Bolivia’s capital La Paz was rocked by violent clashes overnight amid reports of looting, arson and vandalism carried out by both supporters and opponents of Evo Morales, after his announcement on Sunday (local time) that he will resign as president.
Buildings were set on fire in apparent retaliatory attacks after Mr Morales, the country’s president since 2006, stood down under pressure over a disputed election last month.
The outgoing president has been granted asylum in Mexico, according to Foreign Minister Marcelo Ebrard.
Mexico has granted a request for asylum from former Bolivian President Evo Morales. Bolivia’s first indigenous president resigned Sunday after the military called for him to quit following weeks of protests over a disputed election. https://t.co/r0Y0wa1koJ
— The Associated Press (@AP) November 11, 2019
Mr Morales said he would step down to ease violence that has gripped the South American nation since a disputed election, though he stoked fears of more unrest by lashing out at a “civic coup” against him and saying his home had been attacked.
Tensions around the country, which have been simmering for weeks, mounted late into the night amid a political vacuum after Mr Morales, his Vice President and many of his political allies in government stepped down.
In the capital and the eastern city of Santa Cruz, crowds cheered the resignation of Morales, who drew ire by running for a fourth term in defiance of term limits before claiming victory in an election mired in allegations of fraud.
But as night fell gangs roamed the streets, looting businesses and setting fire to properties. Prominent opposition figure and academic Waldo Albarracin tweeted that his house had been burned by pro-Morales supporters.
Another widely-shared video appeared to show people inside leftist leader Mr Morales’ property with graffiti daubed on the walls after he flew to another part of the country.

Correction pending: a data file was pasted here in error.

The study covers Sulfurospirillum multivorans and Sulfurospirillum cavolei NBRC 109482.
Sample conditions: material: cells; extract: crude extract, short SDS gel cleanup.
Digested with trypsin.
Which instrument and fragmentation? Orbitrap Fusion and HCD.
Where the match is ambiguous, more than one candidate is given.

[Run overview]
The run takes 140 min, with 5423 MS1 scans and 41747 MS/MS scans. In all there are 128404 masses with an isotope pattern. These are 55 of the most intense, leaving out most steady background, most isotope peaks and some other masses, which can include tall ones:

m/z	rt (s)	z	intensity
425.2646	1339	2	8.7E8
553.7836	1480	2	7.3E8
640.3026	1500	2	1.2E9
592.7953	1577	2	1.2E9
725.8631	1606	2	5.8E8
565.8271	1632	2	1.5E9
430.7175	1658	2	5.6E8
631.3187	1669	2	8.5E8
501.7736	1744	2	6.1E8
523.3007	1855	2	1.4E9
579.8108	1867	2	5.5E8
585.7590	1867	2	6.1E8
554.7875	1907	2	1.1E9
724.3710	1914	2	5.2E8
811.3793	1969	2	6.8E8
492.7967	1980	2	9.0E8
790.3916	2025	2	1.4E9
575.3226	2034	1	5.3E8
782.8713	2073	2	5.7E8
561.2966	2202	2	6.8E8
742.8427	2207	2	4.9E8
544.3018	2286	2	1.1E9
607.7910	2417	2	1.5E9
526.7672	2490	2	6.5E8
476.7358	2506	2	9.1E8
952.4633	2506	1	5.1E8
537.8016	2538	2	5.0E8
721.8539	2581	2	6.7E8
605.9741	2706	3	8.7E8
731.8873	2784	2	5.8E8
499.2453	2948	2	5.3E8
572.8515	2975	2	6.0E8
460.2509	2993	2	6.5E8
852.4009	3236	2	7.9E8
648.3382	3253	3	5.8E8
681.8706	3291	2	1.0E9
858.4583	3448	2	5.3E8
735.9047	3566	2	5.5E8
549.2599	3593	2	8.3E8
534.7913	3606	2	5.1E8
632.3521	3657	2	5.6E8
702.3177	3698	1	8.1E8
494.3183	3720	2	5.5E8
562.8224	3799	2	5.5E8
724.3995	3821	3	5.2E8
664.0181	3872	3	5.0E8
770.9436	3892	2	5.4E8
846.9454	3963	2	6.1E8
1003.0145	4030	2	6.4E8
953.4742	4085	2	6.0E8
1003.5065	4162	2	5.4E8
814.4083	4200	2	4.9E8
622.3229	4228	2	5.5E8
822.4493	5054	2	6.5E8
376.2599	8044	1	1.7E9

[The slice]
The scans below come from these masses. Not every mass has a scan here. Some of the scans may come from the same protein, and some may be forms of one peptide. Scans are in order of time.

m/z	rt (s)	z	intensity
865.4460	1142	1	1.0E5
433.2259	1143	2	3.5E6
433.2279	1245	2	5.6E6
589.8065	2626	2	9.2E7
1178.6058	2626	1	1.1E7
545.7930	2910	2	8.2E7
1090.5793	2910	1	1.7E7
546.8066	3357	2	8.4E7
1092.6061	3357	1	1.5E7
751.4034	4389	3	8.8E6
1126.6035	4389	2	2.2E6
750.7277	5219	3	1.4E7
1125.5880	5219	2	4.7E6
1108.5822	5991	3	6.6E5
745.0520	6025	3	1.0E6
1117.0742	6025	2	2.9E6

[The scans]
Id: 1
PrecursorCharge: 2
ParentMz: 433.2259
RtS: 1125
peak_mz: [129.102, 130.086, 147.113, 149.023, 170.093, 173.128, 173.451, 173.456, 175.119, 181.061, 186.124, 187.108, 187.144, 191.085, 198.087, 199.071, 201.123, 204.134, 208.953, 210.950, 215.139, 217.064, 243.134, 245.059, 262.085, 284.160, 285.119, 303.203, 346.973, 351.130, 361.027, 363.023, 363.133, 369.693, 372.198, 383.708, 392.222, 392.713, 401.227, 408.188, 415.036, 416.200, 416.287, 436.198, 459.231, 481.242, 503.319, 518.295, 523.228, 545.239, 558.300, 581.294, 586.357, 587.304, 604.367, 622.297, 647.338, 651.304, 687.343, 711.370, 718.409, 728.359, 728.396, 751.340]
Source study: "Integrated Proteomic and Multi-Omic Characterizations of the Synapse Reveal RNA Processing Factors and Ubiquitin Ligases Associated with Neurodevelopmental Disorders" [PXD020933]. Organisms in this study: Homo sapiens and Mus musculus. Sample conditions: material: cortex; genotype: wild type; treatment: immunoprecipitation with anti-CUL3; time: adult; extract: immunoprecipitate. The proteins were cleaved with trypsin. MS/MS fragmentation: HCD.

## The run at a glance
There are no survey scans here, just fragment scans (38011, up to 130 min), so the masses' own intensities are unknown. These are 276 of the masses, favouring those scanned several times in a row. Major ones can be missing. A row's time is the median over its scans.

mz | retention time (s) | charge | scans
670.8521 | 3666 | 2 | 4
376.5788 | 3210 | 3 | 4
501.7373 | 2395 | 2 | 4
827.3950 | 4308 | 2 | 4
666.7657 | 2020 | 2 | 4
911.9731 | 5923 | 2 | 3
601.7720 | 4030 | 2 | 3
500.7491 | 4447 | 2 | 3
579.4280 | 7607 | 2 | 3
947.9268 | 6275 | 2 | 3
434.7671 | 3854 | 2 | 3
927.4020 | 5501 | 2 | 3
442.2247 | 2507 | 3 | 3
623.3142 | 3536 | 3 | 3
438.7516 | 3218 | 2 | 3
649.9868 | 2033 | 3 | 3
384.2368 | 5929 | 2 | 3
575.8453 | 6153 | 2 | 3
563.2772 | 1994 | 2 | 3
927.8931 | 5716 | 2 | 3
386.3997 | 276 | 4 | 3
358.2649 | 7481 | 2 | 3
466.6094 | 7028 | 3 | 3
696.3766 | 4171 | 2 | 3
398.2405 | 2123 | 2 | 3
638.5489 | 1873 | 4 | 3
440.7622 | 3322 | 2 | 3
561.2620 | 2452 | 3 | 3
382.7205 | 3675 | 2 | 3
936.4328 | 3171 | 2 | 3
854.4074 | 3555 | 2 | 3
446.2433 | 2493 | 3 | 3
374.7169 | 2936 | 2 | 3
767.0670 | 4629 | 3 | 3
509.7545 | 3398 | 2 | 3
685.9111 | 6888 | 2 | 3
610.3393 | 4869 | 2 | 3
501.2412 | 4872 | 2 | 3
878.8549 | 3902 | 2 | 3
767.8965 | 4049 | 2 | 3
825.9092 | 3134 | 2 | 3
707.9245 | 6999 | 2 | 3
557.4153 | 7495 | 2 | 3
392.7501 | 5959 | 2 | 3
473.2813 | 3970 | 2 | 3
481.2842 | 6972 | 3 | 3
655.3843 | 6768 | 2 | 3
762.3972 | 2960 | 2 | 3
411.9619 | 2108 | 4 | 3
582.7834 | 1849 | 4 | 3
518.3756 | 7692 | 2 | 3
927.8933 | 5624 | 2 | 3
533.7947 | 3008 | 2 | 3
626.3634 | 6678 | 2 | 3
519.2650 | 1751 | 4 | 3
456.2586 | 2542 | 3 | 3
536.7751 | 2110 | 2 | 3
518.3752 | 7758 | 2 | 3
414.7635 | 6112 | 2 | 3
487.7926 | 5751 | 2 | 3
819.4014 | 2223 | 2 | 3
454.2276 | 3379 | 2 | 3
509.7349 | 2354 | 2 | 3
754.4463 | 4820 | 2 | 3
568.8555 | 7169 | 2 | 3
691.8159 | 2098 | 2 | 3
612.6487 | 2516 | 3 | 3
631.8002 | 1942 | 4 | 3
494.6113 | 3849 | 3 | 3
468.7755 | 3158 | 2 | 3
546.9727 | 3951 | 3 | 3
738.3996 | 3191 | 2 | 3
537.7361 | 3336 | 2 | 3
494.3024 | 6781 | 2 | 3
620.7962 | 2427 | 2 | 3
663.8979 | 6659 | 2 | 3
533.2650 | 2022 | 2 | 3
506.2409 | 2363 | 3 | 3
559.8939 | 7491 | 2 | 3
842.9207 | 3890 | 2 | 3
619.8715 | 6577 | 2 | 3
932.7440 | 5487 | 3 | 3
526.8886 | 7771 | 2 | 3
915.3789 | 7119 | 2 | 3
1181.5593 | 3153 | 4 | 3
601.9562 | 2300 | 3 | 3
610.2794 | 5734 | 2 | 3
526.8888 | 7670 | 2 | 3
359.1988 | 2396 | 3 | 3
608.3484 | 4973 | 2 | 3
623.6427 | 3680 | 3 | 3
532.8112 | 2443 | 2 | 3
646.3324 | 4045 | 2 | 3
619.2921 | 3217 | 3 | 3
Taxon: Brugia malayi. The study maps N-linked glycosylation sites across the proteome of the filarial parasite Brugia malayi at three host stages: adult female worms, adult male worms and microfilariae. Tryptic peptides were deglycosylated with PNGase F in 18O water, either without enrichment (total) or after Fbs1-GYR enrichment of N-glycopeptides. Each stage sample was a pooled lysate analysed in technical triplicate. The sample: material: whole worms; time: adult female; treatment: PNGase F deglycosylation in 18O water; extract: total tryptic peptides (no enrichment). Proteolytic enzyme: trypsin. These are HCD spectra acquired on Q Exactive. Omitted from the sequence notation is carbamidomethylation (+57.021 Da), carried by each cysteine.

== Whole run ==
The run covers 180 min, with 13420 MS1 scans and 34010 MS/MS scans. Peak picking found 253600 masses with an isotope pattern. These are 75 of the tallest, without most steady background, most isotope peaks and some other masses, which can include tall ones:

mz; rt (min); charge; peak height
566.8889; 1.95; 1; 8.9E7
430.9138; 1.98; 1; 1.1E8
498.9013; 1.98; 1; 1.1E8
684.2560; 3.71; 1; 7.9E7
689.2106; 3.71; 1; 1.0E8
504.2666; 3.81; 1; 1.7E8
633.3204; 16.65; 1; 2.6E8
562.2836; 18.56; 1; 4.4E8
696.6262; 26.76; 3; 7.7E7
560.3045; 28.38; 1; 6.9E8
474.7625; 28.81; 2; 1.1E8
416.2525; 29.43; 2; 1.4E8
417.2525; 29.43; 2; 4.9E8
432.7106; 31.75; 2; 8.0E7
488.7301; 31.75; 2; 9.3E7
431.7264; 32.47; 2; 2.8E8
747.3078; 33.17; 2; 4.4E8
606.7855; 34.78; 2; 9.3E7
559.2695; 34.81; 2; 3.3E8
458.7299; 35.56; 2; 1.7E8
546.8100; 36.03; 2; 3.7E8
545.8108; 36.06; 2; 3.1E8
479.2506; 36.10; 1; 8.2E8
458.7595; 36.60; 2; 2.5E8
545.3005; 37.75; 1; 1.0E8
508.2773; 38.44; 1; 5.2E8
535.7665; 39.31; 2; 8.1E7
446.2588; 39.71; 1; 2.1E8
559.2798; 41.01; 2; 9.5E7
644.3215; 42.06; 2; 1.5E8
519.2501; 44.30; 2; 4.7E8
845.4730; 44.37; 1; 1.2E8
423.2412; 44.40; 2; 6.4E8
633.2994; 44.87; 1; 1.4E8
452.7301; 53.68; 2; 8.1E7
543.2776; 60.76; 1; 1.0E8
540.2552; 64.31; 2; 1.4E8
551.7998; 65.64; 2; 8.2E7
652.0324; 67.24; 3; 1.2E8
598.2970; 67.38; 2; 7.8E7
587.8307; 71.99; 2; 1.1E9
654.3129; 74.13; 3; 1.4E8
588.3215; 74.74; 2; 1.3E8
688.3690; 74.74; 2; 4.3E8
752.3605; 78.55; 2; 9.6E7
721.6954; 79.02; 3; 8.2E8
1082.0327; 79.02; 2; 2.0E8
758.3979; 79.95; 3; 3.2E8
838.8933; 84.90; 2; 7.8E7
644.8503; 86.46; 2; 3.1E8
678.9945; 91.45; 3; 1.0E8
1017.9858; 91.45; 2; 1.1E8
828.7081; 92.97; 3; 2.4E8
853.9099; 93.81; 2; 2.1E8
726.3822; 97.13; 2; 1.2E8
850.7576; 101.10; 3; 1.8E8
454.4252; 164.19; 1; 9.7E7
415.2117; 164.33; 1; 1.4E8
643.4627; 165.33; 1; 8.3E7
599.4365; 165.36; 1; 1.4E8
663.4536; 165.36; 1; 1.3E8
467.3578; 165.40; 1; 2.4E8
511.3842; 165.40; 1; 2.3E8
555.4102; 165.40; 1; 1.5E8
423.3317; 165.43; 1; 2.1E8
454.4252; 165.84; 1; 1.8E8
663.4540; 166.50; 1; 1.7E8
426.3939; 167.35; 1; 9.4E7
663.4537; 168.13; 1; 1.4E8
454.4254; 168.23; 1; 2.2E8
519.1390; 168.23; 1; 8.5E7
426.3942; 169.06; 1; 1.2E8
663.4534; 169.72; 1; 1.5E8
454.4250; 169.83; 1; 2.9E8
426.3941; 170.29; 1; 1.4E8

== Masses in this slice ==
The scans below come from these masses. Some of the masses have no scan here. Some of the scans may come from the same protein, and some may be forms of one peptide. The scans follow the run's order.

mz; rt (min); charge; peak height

The home of Evo Morales has been invaded and ransacked. Footage from inside: https://t.co/rypoYXjl5k
— Vincent Bevins (@Vinncent) November 11, 2019
It was not initially clear who would take the helm of the country pending planned new elections, though an opposition Senator, Jeanine Anez, said in televised comments that she would accept the responsibility.
According to Bolivian law, in the absence of the president and vice president, the head of the Senate would normally take over provisionally. However, Senate President Adriana Salvatierra also stepped down late on Sunday.
Legislators are expected to meet on Monday (local time) to agree on an interim commission or legislator who would have temporary administrative control of the country, according to a constitutional lawyer who spoke to Reuters.
A report from the Organisation of American States (OAS) released early on Sunday had said the October 20 election should to be annulled and a new vote held after it had found “clear manipulations” of the voting system that called into question Mr Morales’ win.